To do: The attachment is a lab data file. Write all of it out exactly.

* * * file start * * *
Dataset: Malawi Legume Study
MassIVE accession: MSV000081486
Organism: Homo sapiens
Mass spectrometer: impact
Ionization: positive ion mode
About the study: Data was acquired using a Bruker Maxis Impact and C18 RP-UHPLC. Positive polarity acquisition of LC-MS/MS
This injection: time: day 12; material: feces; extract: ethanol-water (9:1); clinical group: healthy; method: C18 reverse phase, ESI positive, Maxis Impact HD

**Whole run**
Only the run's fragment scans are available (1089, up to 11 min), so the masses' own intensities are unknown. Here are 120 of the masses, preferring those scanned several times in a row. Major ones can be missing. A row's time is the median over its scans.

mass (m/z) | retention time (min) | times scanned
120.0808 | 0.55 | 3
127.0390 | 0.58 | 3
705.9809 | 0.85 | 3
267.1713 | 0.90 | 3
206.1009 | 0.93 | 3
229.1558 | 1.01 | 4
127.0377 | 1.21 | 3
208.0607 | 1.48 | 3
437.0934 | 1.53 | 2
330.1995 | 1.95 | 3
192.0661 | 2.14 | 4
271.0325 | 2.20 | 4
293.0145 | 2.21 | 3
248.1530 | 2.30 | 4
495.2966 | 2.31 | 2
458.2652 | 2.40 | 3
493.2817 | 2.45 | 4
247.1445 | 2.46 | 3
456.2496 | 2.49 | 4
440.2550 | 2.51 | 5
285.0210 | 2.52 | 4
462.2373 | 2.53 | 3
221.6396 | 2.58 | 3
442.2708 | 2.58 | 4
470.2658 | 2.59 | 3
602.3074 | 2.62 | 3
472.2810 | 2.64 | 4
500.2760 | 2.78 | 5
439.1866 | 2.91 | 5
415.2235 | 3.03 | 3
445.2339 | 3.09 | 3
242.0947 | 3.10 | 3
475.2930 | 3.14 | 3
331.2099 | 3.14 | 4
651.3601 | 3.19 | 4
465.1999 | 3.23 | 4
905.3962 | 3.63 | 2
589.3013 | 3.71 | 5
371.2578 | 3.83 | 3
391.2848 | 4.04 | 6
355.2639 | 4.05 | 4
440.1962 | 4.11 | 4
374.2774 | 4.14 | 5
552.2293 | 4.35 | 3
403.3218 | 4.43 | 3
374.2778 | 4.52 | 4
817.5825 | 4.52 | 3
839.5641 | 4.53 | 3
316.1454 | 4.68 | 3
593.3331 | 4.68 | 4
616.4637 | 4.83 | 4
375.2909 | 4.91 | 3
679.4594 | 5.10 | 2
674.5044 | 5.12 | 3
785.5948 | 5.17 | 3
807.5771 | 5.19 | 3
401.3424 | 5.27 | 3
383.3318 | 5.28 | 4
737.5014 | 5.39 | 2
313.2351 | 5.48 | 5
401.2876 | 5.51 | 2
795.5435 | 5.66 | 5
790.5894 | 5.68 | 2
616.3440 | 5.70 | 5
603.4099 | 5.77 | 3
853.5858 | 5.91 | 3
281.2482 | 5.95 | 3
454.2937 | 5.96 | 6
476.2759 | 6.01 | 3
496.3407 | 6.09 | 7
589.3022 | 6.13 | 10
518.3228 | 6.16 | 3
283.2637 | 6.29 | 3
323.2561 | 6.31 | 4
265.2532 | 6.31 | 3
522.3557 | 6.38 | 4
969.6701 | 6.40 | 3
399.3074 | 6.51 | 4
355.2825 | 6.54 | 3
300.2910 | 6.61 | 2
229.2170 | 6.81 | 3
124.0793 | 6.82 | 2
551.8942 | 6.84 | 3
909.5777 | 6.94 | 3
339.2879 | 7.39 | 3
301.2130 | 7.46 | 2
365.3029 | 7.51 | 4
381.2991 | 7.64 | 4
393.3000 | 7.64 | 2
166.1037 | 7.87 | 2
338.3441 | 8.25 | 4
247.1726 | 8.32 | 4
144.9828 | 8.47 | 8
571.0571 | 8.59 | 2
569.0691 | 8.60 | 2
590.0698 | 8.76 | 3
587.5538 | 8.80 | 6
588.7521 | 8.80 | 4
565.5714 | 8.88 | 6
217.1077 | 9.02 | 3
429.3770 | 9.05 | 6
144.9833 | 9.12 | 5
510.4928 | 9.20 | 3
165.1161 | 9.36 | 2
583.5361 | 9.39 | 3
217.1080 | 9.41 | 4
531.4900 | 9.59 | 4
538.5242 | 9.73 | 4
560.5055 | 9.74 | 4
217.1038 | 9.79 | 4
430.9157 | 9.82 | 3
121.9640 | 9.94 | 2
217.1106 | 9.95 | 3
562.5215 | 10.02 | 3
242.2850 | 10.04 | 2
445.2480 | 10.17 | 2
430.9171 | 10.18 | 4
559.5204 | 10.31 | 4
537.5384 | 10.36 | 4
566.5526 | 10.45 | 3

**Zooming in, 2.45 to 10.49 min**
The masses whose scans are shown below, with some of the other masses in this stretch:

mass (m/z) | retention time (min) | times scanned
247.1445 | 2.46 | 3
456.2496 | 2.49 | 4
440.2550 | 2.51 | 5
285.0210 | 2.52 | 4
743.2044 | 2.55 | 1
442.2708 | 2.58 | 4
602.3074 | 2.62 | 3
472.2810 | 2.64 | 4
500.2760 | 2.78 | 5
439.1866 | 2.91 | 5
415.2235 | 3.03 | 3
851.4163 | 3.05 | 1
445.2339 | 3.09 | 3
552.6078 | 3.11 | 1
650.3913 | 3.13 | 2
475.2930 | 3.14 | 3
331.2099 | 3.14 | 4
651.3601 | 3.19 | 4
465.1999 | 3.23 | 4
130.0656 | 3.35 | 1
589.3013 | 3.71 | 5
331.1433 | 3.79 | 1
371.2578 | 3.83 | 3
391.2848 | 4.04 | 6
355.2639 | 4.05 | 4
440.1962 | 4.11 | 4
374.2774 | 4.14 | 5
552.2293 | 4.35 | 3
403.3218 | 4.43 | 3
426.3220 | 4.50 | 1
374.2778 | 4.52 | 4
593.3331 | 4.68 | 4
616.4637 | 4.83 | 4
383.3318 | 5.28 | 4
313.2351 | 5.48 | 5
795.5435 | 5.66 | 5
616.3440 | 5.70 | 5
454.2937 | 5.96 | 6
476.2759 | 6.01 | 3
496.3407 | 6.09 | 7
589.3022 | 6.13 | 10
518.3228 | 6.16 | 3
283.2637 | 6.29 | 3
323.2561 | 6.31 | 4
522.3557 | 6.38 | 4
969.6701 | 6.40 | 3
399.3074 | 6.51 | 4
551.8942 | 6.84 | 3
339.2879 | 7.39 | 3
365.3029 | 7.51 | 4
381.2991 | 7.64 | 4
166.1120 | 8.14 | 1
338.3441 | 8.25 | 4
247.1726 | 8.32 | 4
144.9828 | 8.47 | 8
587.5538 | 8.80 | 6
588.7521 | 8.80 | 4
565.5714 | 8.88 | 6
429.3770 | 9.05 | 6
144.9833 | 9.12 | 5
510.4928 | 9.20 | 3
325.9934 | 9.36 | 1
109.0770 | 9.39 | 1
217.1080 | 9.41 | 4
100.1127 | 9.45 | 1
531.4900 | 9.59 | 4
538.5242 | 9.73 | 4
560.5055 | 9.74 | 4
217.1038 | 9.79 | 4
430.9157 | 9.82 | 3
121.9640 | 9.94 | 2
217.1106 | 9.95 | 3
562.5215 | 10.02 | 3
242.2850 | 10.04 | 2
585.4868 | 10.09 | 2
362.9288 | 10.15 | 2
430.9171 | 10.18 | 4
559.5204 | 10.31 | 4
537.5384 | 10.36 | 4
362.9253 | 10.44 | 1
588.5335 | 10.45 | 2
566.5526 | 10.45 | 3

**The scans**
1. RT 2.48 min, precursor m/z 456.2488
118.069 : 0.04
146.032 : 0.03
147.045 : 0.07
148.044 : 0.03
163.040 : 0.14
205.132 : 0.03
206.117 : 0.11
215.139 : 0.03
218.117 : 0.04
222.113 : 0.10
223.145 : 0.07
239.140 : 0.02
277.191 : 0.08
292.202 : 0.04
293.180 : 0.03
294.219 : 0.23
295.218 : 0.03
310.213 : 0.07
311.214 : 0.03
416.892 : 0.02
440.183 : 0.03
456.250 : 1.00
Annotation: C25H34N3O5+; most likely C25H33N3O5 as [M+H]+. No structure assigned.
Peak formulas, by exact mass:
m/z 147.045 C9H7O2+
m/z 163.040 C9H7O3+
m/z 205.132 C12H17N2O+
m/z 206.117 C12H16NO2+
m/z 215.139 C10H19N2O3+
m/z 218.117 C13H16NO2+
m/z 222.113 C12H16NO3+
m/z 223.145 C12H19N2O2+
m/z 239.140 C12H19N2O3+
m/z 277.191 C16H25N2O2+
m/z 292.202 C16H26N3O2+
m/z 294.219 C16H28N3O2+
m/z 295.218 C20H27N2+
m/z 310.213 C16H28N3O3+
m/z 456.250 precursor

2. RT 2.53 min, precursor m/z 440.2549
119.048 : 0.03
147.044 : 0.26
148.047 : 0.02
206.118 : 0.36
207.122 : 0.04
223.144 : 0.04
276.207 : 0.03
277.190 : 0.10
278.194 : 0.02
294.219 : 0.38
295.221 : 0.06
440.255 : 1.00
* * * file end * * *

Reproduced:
Dataset: Malawi Legume Study
MassIVE accession: MSV000081486
Organism: Homo sapiens
Mass spectrometer: impact
Ionization: positive ion mode
About the study: Data was acquired using a Bruker Maxis Impact and C18 RP-UHPLC. Positive polarity acquisition of LC-MS/MS
This injection: time: day 12; material: feces; extract: ethanol-water (9:1); clinical group: healthy; method: C18 reverse phase, ESI positive, Maxis Impact HD

**Whole run**
Only the run's fragment scans are available (1089, up to 11 min), so the masses' own intensities are unknown. Here are 120 of the masses, preferring those scanned several times in a row. Major ones can be missing. A row's time is the median over its scans.

mass (m/z) | retention time (min) | times scanned
120.0808 | 0.55 | 3
127.0390 | 0.58 | 3
705.9809 | 0.85 | 3
267.1713 | 0.90 | 3
206.1009 | 0.93 | 3
229.1558 | 1.01 | 4
127.0377 | 1.21 | 3
208.0607 | 1.48 | 3
437.0934 | 1.53 | 2
330.1995 | 1.95 | 3
192.0661 | 2.14 | 4
271.0325 | 2.20 | 4
293.0145 | 2.21 | 3
248.1530 | 2.30 | 4
495.2966 | 2.31 | 2
458.2652 | 2.40 | 3
493.2817 | 2.45 | 4
247.1445 | 2.46 | 3
456.2496 | 2.49 | 4
440.2550 | 2.51 | 5
285.0210 | 2.52 | 4
462.2373 | 2.53 | 3
221.6396 | 2.58 | 3
442.2708 | 2.58 | 4
470.2658 | 2.59 | 3
602.3074 | 2.62 | 3
472.2810 | 2.64 | 4
500.2760 | 2.78 | 5
439.1866 | 2.91 | 5
415.2235 | 3.03 | 3
445.2339 | 3.09 | 3
242.0947 | 3.10 | 3
475.2930 | 3.14 | 3
331.2099 | 3.14 | 4
651.3601 | 3.19 | 4
465.1999 | 3.23 | 4
905.3962 | 3.63 | 2
589.3013 | 3.71 | 5
371.2578 | 3.83 | 3
391.2848 | 4.04 | 6
355.2639 | 4.05 | 4
440.1962 | 4.11 | 4
374.2774 | 4.14 | 5
552.2293 | 4.35 | 3
403.3218 | 4.43 | 3
374.2778 | 4.52 | 4
817.5825 | 4.52 | 3
839.5641 | 4.53 | 3
316.1454 | 4.68 | 3
593.3331 | 4.68 | 4
616.4637 | 4.83 | 4
375.2909 | 4.91 | 3
679.4594 | 5.10 | 2
674.5044 | 5.12 | 3
785.5948 | 5.17 | 3
807.5771 | 5.19 | 3
401.3424 | 5.27 | 3
383.3318 | 5.28 | 4
737.5014 | 5.39 | 2
313.2351 | 5.48 | 5
401.2876 | 5.51 | 2
795.5435 | 5.66 | 5
790.5894 | 5.68 | 2
616.3440 | 5.70 | 5
603.4099 | 5.77 | 3
853.5858 | 5.91 | 3
281.2482 | 5.95 | 3
454.2937 | 5.96 | 6
476.2759 | 6.01 | 3
496.3407 | 6.09 | 7
589.3022 | 6.13 | 10
518.3228 | 6.16 | 3
283.2637 | 6.29 | 3
323.2561 | 6.31 | 4
265.2532 | 6.31 | 3
522.3557 | 6.38 | 4
969.6701 | 6.40 | 3
399.3074 | 6.51 | 4
355.2825 | 6.54 | 3
300.2910 | 6.61 | 2
229.2170 | 6.81 | 3
124.0793 | 6.82 | 2
551.8942 | 6.84 | 3
909.5777 | 6.94 | 3
339.2879 | 7.39 | 3
301.2130 | 7.46 | 2
365.3029 | 7.51 | 4
381.2991 | 7.64 | 4
393.3000 | 7.64 | 2
166.1037 | 7.87 | 2
338.3441 | 8.25 | 4
247.1726 | 8.32 | 4
144.9828 | 8.47 | 8
571.0571 | 8.59 | 2
569.0691 | 8.60 | 2
590.0698 | 8.76 | 3
587.5538 | 8.80 | 6
588.7521 | 8.80 | 4
565.5714 | 8.88 | 6
217.1077 | 9.02 | 3
429.3770 | 9.05 | 6
144.9833 | 9.12 | 5
510.4928 | 9.20 | 3
165.1161 | 9.36 | 2
583.5361 | 9.39 | 3
217.1080 | 9.41 | 4
531.4900 | 9.59 | 4
538.5242 | 9.73 | 4
560.5055 | 9.74 | 4
217.1038 | 9.79 | 4
430.9157 | 9.82 | 3
121.9640 | 9.94 | 2
217.1106 | 9.95 | 3
562.5215 | 10.02 | 3
242.2850 | 10.04 | 2
445.2480 | 10.17 | 2
430.9171 | 10.18 | 4
559.5204 | 10.31 | 4
537.5384 | 10.36 | 4
566.5526 | 10.45 | 3

**Zooming in, 2.45 to 10.49 min**
The masses whose scans are shown below, with some of the other masses in this stretch:

mass (m/z) | retention time (min) | times scanned
247.1445 | 2.46 | 3
456.2496 | 2.49 | 4
440.2550 | 2.51 | 5
285.0210 | 2.52 | 4
743.2044 | 2.55 | 1
442.2708 | 2.58 | 4
602.3074 | 2.62 | 3
472.2810 | 2.64 | 4
500.2760 | 2.78 | 5
439.1866 | 2.91 | 5
415.2235 | 3.03 | 3
851.4163 | 3.05 | 1
445.2339 | 3.09 | 3
552.6078 | 3.11 | 1
650.3913 | 3.13 | 2
475.2930 | 3.14 | 3
331.2099 | 3.14 | 4
651.3601 | 3.19 | 4
465.1999 | 3.23 | 4
130.0656 | 3.35 | 1
589.3013 | 3.71 | 5
331.1433 | 3.79 | 1
371.2578 | 3.83 | 3
391.2848 | 4.04 | 6
355.2639 | 4.05 | 4
440.1962 | 4.11 | 4
374.2774 | 4.14 | 5
552.2293 | 4.35 | 3
403.3218 | 4.43 | 3
426.3220 | 4.50 | 1
374.2778 | 4.52 | 4
593.3331 | 4.68 | 4
616.4637 | 4.83 | 4
383.3318 | 5.28 | 4
313.2351 | 5.48 | 5
795.5435 | 5.66 | 5
616.3440 | 5.70 | 5
454.2937 | 5.96 | 6
476.2759 | 6.01 | 3
496.3407 | 6.09 | 7
589.3022 | 6.13 | 10
518.3228 | 6.16 | 3
283.2637 | 6.29 | 3
323.2561 | 6.31 | 4
522.3557 | 6.38 | 4
969.6701 | 6.40 | 3
399.3074 | 6.51 | 4
551.8942 | 6.84 | 3
339.2879 | 7.39 | 3
365.3029 | 7.51 | 4
381.2991 | 7.64 | 4
166.1120 | 8.14 | 1
338.3441 | 8.25 | 4
247.1726 | 8.32 | 4
144.9828 | 8.47 | 8
587.5538 | 8.80 | 6
588.7521 | 8.80 | 4
565.5714 | 8.88 | 6
429.3770 | 9.05 | 6
144.9833 | 9.12 | 5
510.4928 | 9.20 | 3
325.9934 | 9.36 | 1
109.0770 | 9.39 | 1
217.1080 | 9.41 | 4
100.1127 | 9.45 | 1
531.4900 | 9.59 | 4
538.5242 | 9.73 | 4
560.5055 | 9.74 | 4
217.1038 | 9.79 | 4
430.9157 | 9.82 | 3
121.9640 | 9.94 | 2
217.1106 | 9.95 | 3
562.5215 | 10.02 | 3
242.2850 | 10.04 | 2
585.4868 | 10.09 | 2
362.9288 | 10.15 | 2
430.9171 | 10.18 | 4
559.5204 | 10.31 | 4
537.5384 | 10.36 | 4
362.9253 | 10.44 | 1
588.5335 | 10.45 | 2
566.5526 | 10.45 | 3

**The scans**
1. RT 2.48 min, precursor m/z 456.2488
118.069 : 0.04
146.032 : 0.03
147.045 : 0.07
148.044 : 0.03
163.040 : 0.14
205.132 : 0.03
206.117 : 0.11
215.139 : 0.03
218.117 : 0.04
222.113 : 0.10
223.145 : 0.07
239.140 : 0.02
277.191 : 0.08
292.202 : 0.04
293.180 : 0.03
294.219 : 0.23
295.218 : 0.03
310.213 : 0.07
311.214 : 0.03
416.892 : 0.02
440.183 : 0.03
456.250 : 1.00
Annotation: C25H34N3O5+; most likely C25H33N3O5 as [M+H]+. No structure assigned.
Peak formulas, by exact mass:
m/z 147.045 C9H7O2+
m/z 163.040 C9H7O3+
m/z 205.132 C12H17N2O+
m/z 206.117 C12H16NO2+
m/z 215.139 C10H19N2O3+
m/z 218.117 C13H16NO2+
m/z 222.113 C12H16NO3+
m/z 223.145 C12H19N2O2+
m/z 239.140 C12H19N2O3+
m/z 277.191 C16H25N2O2+
m/z 292.202 C16H26N3O2+
m/z 294.219 C16H28N3O2+
m/z 295.218 C20H27N2+
m/z 310.213 C16H28N3O3+
m/z 456.250 precursor

2. RT 2.53 min, precursor m/z 440.2549
119.048 : 0.03
147.044 : 0.26
148.047 : 0.02
206.118 : 0.36
207.122 : 0.04
223.144 : 0.04
276.207 : 0.03
277.190 : 0.10
278.194 : 0.02
294.219 : 0.38
295.221 : 0.06
440.255 : 1.00